KANSAS CITY, Mo. -- Leaders from churches, neighborhoods and victims of violence Friday are taking action to stop black-on-black crime in the urban core. Those who've lost loved ones to violence are talking about the impact it's had on their lives at the Interscholastic League Field House.
Last year about two out of three homicide victims in Kansas City were black. Police say more than one out of three suspects identified in the crimes were black too.
While most of the violence is happening in neighborhoods where African-Americans live, the summit seeks to attract young people by offering a basketball skills camp on Saturday.
Rosilyn Temple lost her son when someone shot him to death outside an apartment complex three years ago. Her group, Kansas City Mothers In Charge, is made up of all mothers who have lost children to homicide.
"I just want to say, 'Wake up, Kansas City!'" Temple said. "Enough is enough. We're tired of us killing us. That's what's going on. We're killing us. We are today at 30 homicides in Kansas City. We're down from last year. But it's going to get hot."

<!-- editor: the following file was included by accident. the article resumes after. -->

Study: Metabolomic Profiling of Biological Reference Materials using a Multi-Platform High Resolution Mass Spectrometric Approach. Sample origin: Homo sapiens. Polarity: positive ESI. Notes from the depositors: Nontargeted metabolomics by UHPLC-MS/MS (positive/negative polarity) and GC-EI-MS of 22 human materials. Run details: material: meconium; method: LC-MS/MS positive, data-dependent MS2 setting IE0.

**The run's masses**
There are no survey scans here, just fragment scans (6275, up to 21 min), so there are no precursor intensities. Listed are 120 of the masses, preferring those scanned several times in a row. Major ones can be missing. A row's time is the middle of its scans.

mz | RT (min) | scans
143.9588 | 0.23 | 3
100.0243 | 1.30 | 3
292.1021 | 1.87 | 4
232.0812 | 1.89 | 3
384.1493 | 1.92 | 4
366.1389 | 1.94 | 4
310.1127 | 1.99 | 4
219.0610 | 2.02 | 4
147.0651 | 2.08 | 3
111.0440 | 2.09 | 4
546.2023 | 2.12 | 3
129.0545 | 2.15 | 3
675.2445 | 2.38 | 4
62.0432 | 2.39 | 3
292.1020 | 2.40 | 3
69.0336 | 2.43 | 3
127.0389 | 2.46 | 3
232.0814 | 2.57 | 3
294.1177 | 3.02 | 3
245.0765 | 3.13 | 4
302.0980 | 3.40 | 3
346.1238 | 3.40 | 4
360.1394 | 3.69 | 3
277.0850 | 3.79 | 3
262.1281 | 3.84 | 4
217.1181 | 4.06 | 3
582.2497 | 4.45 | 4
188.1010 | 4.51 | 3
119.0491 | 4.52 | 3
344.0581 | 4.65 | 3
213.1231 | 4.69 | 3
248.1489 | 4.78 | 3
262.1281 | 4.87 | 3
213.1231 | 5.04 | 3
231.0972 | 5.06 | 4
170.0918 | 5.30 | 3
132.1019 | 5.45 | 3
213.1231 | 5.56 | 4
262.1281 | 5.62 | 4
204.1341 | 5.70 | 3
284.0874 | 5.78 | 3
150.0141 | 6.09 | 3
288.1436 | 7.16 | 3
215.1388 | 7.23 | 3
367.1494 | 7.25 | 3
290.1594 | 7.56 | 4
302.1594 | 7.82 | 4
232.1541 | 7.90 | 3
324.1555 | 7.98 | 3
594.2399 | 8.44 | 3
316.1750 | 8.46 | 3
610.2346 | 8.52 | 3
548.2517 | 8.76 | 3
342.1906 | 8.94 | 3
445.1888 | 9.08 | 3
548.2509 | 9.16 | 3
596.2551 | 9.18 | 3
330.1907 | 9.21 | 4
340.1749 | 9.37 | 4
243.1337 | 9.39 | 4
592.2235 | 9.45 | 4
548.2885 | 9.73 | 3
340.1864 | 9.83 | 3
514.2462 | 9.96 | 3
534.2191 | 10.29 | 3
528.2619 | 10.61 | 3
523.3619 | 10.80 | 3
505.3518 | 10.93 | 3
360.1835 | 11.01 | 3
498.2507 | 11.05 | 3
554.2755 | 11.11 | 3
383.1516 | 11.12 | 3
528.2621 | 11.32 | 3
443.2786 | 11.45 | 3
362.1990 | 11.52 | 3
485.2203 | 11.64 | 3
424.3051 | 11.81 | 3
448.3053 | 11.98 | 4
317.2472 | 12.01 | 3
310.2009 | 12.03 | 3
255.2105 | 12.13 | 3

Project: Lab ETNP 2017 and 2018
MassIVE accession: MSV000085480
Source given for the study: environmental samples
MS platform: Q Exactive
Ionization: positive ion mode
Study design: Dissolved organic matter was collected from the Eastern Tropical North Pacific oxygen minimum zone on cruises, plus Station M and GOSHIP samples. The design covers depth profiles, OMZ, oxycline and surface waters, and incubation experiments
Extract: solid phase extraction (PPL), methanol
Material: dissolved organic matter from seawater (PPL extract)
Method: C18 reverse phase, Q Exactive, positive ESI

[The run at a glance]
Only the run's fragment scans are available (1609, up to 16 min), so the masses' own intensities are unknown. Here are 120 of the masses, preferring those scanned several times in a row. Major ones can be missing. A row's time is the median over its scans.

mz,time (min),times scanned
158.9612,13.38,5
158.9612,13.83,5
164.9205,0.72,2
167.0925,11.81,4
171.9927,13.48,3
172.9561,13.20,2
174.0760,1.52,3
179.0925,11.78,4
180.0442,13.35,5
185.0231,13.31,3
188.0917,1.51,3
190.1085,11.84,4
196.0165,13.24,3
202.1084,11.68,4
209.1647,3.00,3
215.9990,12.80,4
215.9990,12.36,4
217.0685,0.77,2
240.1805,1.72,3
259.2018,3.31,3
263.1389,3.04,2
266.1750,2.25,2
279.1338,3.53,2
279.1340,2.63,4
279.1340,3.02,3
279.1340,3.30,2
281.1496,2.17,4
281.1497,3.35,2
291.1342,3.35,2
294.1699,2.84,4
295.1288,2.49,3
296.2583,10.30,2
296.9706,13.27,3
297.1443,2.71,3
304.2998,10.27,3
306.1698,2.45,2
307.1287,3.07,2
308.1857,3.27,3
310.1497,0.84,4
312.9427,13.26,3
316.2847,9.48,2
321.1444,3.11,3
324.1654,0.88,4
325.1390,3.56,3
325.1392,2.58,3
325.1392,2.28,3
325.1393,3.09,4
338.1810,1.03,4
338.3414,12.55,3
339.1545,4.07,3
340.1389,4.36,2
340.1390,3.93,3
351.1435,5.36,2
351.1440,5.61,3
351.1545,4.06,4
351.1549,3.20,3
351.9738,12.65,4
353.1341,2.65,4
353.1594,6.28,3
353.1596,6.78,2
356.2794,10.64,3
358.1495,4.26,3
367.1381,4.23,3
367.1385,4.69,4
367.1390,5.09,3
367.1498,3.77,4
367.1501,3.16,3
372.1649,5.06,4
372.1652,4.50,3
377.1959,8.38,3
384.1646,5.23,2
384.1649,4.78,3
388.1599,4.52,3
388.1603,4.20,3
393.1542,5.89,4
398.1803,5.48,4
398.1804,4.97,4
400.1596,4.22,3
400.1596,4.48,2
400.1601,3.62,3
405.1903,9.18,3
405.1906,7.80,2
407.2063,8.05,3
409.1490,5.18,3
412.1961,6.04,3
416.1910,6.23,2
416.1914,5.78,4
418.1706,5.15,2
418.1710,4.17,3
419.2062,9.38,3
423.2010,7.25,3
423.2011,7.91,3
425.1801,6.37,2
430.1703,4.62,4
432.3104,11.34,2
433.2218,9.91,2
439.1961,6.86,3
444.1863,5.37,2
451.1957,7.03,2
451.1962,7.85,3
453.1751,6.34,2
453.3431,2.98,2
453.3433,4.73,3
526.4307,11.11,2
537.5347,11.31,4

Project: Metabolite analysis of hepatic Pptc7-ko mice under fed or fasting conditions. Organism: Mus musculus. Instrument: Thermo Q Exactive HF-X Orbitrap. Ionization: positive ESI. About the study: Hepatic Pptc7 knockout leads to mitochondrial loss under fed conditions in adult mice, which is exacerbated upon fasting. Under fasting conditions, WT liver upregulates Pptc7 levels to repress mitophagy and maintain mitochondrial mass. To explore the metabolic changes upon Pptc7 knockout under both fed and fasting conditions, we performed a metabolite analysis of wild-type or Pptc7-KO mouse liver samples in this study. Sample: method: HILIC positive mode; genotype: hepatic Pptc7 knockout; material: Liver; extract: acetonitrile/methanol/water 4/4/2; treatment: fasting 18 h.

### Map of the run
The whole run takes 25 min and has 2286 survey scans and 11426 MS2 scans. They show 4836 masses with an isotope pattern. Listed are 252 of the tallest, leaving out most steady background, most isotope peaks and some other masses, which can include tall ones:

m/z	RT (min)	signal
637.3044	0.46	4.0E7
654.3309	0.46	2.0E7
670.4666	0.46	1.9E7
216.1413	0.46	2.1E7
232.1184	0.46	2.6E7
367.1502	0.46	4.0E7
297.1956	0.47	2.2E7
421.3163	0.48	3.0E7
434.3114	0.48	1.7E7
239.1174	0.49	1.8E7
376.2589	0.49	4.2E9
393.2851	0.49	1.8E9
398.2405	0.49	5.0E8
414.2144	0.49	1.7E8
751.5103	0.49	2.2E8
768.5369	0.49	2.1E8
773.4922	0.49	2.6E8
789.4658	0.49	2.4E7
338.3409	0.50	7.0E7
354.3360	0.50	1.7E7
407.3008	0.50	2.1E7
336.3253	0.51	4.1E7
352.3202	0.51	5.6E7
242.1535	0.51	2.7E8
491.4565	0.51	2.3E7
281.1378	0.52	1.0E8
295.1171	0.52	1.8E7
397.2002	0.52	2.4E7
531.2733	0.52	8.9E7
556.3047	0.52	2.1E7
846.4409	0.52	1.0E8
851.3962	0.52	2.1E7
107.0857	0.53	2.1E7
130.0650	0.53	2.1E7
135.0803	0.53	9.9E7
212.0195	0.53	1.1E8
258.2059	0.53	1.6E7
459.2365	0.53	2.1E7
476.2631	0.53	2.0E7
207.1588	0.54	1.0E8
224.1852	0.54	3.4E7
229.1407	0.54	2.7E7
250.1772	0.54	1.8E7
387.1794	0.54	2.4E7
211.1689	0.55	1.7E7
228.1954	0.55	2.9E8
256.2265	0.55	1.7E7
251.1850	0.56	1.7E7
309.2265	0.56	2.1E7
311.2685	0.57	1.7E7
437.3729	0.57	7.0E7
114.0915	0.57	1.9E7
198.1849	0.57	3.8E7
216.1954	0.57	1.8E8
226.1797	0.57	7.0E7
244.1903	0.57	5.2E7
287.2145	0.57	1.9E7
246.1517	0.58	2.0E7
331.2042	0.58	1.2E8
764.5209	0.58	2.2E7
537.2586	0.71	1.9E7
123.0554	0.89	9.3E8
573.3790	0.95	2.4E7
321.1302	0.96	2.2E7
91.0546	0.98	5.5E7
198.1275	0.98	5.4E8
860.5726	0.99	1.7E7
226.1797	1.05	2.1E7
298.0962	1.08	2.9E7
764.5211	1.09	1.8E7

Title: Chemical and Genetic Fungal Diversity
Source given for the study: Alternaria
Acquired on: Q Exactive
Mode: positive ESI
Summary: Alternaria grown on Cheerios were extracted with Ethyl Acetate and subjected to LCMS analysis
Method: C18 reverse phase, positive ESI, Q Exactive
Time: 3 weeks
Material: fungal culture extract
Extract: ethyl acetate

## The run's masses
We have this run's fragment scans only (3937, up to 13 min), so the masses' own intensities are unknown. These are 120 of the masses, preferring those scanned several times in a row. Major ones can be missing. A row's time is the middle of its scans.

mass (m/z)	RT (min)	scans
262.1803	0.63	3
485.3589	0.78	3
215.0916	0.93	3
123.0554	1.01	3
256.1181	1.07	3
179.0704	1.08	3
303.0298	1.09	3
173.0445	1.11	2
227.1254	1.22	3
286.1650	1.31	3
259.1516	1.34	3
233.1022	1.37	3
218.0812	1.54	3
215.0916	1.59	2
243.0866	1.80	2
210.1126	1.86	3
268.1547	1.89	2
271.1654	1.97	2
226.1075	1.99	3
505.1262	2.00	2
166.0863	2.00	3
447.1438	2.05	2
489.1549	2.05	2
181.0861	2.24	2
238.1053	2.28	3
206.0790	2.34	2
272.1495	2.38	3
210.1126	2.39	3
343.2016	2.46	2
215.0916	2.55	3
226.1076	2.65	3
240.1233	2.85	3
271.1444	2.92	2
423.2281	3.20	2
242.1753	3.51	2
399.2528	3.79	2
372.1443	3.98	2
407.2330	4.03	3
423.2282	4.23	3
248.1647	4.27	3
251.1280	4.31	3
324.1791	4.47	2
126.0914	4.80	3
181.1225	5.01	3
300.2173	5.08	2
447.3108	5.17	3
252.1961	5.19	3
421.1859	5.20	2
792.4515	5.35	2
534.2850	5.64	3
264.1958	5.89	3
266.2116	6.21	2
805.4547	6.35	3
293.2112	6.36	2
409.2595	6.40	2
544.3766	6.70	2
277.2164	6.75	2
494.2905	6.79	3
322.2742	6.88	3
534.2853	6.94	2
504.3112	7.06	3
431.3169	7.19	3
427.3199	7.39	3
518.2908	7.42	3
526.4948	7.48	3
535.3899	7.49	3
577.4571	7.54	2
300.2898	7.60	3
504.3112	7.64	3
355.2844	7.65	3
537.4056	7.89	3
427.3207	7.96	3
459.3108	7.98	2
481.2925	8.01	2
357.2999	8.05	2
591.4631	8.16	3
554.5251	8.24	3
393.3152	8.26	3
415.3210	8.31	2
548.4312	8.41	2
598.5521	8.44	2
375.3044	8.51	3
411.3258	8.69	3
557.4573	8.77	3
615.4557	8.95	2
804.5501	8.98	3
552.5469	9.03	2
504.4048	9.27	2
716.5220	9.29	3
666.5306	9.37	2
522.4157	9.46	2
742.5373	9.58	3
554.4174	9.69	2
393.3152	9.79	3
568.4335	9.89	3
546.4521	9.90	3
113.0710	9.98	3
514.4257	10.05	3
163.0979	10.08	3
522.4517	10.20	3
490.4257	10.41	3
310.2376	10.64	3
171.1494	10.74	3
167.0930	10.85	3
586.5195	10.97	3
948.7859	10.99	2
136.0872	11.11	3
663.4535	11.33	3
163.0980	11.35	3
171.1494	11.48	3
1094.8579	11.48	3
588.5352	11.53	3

Organizers say black-on-black crime is done with more than a gun. They call high unemployment, drug abuse and poor public education just as important crimes against blacks. And black leaders say it's time for the African-American community to come together and accept responsibility for the violence in their neighborhoods.
"When we have homicides in our community they come in spurts," said Pat Clarke, community liasion for Kansas City police. "You have one Friday night, you got two Saturday and three more on Sunday. It's a chain reaction, so I think saving a life can be a chain reaction too."
The summit concludes Sunday with a prayer service on the Interscholastic League football field. It's part of a national day of prayer. The city-wide prayer service starts at 3 p.m.